To learn more about the community’s perspective of diversity in moving towards the online format, I spoke to Michael Cheng, the artistic director of Tapestry Playback Theatre and Adjunct Lecturer at Singapore Polytechnic. He explains that this diversity is necessary in communicating an even greater sense of empathy and connection with groups of people we may not otherwise have the opportunity to engage with on an ordinary basis:
“I would have Palestenian friends, Arab friends, so on and so forth,” he says.
“And you think about how politics has impacted lives, and how many different perspectives there are. Yet I can choose to say that every one of those views are valid because they are the realities for each of these individuals.”
“It just makes you appreciate how complicated situations, moments, and politics can be. But at the same time it impacts individuals, and that’s where I think a lot of us need to be more aware that things are rarely so black and white. There are always more sides to the story.”
For most of us, theatre is about bringing people together. It’s about sharing stories, experiences, and perspectives with one another. It’s about community building. If we accept that all of these are important to theatre, then surely it is through this transition to the online form that we better achieve this greater diversity where perspectives and opinions all across the world are shared and embraced.
This is the part that some of us may be the most concerned with. Yes, shows and performances have mostly become more affordable and cheaper with the migration towards online platforms. Performance groups and troupes are able to save on things such as securing physical venues for rehearsals and the actual performances, as well as the additional logistical support that comes with hosting a live performance.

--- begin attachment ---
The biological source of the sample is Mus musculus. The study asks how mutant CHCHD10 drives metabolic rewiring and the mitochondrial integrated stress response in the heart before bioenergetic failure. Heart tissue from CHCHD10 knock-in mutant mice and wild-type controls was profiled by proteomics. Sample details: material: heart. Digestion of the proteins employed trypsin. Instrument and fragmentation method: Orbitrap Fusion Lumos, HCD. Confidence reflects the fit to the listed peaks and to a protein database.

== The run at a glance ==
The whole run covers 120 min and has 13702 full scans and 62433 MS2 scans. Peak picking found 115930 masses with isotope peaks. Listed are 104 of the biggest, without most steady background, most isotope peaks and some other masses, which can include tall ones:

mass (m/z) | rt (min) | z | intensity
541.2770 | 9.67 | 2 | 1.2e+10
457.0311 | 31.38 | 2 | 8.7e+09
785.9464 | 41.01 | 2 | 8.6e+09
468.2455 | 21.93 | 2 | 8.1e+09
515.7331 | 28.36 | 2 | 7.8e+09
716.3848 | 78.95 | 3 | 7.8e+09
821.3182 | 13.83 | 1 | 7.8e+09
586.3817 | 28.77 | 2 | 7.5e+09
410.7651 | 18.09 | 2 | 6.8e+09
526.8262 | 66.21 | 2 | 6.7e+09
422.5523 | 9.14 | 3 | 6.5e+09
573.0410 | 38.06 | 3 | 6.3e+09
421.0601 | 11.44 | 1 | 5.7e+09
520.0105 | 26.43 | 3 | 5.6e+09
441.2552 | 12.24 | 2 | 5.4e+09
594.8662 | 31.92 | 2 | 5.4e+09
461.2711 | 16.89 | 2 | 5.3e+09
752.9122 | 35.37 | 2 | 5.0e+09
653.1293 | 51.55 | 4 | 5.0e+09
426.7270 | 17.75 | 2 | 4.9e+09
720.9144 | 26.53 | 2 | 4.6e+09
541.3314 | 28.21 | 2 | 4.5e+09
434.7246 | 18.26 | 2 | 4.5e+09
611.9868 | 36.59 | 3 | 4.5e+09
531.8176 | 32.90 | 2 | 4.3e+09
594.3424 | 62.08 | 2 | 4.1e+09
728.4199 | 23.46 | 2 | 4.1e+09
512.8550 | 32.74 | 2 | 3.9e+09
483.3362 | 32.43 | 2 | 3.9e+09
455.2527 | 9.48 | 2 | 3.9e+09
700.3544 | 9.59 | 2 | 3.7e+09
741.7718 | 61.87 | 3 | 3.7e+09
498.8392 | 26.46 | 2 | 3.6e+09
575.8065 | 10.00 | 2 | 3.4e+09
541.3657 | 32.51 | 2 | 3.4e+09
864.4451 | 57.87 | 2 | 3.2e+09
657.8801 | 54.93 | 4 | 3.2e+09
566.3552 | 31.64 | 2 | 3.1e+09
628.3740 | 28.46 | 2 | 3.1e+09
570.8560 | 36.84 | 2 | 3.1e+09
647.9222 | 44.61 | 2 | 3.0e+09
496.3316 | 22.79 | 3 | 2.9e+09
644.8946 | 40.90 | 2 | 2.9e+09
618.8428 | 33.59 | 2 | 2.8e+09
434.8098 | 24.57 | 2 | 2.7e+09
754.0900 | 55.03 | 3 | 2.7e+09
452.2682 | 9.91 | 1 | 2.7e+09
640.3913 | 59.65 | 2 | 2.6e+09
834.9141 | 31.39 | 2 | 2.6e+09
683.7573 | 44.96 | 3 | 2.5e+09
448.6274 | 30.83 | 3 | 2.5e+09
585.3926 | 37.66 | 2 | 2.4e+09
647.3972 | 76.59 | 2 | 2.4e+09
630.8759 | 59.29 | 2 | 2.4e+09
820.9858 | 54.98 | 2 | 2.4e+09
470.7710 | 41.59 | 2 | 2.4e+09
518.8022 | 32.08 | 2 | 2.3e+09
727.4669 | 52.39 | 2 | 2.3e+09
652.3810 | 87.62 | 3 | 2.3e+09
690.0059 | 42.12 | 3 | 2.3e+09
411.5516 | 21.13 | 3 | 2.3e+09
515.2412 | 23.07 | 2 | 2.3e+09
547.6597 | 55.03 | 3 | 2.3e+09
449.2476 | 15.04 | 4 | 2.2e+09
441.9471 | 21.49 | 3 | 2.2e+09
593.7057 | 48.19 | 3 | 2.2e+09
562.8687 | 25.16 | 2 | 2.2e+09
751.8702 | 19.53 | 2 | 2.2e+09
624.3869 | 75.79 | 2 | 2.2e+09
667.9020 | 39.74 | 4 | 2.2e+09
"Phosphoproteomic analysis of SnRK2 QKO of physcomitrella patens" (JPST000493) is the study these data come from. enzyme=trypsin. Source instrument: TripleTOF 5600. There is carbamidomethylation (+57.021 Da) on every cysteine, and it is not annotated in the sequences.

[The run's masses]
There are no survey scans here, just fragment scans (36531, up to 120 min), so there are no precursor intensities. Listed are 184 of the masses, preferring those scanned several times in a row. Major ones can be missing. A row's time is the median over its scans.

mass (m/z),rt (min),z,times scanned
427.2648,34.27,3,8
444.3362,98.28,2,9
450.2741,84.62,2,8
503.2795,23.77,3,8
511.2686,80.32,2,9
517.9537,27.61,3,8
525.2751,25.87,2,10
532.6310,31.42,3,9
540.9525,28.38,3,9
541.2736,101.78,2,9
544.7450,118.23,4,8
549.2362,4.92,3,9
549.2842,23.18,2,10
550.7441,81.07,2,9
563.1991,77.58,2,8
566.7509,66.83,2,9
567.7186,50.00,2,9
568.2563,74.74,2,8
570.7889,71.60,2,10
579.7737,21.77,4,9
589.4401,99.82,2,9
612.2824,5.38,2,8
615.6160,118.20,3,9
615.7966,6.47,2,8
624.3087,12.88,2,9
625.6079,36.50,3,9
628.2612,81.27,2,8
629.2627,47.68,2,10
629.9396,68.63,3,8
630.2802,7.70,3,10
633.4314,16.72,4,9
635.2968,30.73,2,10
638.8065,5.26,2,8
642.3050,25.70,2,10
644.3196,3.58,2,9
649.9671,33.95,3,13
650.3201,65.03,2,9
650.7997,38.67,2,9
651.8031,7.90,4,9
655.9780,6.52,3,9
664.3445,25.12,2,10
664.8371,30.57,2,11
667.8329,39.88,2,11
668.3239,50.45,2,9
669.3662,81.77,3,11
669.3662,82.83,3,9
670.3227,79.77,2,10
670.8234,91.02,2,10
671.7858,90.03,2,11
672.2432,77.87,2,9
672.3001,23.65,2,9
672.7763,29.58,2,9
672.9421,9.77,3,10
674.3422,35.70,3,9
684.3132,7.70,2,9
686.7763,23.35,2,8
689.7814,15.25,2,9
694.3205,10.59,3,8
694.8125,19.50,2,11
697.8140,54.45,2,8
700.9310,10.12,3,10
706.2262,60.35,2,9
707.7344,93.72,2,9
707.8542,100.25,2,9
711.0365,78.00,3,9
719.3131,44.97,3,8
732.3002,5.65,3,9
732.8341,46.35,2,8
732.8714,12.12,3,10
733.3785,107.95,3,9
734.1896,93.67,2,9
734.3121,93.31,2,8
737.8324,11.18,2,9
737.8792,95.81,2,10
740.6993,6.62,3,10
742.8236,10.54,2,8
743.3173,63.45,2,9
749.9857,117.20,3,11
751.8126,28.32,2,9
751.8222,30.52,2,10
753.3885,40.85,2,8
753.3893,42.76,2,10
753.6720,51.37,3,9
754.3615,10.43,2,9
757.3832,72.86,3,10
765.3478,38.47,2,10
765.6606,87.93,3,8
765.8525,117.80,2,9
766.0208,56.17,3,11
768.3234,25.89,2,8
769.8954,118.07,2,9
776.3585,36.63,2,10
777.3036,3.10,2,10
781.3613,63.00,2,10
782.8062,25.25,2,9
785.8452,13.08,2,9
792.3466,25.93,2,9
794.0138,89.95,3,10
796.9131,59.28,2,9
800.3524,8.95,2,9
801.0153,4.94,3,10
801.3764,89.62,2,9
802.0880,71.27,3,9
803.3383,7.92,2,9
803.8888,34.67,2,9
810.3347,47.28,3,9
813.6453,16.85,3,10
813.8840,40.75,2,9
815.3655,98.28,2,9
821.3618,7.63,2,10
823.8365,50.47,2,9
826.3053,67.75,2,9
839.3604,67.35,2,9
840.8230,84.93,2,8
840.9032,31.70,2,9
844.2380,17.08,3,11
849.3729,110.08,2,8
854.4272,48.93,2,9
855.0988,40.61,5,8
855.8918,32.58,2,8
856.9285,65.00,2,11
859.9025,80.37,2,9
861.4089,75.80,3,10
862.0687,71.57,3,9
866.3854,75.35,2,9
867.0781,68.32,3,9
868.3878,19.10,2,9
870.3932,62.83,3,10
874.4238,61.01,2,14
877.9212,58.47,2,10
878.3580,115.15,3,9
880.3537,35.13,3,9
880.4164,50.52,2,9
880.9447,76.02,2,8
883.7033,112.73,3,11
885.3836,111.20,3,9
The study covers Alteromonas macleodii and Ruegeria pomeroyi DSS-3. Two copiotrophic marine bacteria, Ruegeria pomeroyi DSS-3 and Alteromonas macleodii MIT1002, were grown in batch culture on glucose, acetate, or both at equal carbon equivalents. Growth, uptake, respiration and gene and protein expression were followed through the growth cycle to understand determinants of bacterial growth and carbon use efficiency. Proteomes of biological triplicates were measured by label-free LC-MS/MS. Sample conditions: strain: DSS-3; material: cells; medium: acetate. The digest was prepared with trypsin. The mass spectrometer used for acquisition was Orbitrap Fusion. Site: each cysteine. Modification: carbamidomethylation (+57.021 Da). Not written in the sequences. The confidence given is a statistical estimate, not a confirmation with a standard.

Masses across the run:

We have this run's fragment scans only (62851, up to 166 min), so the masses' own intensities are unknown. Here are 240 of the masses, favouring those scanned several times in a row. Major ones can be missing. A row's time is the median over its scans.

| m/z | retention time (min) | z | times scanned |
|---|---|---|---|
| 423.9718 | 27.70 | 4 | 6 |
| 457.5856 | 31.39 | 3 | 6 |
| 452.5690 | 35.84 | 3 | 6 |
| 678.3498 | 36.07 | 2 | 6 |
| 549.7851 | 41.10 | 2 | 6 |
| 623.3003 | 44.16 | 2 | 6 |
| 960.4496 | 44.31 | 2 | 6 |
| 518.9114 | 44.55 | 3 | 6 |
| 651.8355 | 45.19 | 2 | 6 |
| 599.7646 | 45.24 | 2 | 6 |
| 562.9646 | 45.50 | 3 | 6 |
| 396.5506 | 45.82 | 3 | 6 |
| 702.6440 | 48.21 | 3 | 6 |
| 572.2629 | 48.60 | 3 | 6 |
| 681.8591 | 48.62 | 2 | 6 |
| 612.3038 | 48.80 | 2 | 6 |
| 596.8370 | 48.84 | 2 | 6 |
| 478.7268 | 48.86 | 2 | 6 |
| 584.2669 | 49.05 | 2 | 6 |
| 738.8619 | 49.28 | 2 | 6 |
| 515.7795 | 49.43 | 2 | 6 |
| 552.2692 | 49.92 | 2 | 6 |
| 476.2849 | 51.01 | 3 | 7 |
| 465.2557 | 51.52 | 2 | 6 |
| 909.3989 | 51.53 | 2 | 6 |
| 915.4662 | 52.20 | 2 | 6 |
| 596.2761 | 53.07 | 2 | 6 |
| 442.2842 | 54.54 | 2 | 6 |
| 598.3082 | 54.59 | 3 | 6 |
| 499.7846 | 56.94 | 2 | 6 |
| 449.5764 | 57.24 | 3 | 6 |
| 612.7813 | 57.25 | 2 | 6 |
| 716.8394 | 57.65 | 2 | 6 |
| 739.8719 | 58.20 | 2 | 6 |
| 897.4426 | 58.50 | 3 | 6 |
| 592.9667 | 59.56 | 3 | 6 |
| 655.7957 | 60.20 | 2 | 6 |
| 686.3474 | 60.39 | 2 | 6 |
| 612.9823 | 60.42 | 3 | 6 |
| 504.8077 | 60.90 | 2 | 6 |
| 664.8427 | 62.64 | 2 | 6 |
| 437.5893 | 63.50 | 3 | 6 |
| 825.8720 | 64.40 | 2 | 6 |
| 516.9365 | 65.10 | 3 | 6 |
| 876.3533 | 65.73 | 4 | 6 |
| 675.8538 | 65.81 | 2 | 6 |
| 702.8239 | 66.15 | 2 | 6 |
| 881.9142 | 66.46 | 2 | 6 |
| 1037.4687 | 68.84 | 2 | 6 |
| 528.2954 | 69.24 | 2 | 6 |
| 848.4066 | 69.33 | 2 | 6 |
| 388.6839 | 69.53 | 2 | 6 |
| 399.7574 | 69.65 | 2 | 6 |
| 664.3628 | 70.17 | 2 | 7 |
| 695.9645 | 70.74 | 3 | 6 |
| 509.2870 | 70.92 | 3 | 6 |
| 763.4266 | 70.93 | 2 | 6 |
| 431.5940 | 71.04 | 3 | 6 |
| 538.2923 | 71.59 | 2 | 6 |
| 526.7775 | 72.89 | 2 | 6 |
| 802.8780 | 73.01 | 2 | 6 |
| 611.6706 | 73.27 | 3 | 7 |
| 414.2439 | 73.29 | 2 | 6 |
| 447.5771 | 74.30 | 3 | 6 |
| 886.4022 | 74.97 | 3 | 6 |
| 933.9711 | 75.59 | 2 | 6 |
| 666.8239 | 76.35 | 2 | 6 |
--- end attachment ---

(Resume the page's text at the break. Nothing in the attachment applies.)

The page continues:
Gone are the days where expensive lighting and sound equipment had to be rented or even bought to facilitate performances. This inevitably means that ticket prices are considerably cheaper than before, which only serves to make attending an online performance an affordable and meaningful way to spend your weekend nights.
More importantly, being able to save on venues and physical logistics also means that performance groups are able to invest more time and resources in continually being innovative and finding new and creative ways to execute their performances. Expenditure on things like skills upgrading workshops for performers to accommodate the new online format for instance, are now more accessible to even smaller theatre companies.
By investing in IT skills upgrading and proficiency, theatre companies are not only able to find more creative ways to express their art over the online form, but are also able to future-proof their performances for the long run. Online theatre will not be going away even after the pandemic tides over, and these skills will ensure that their art remains relevant and up to date for the long haul.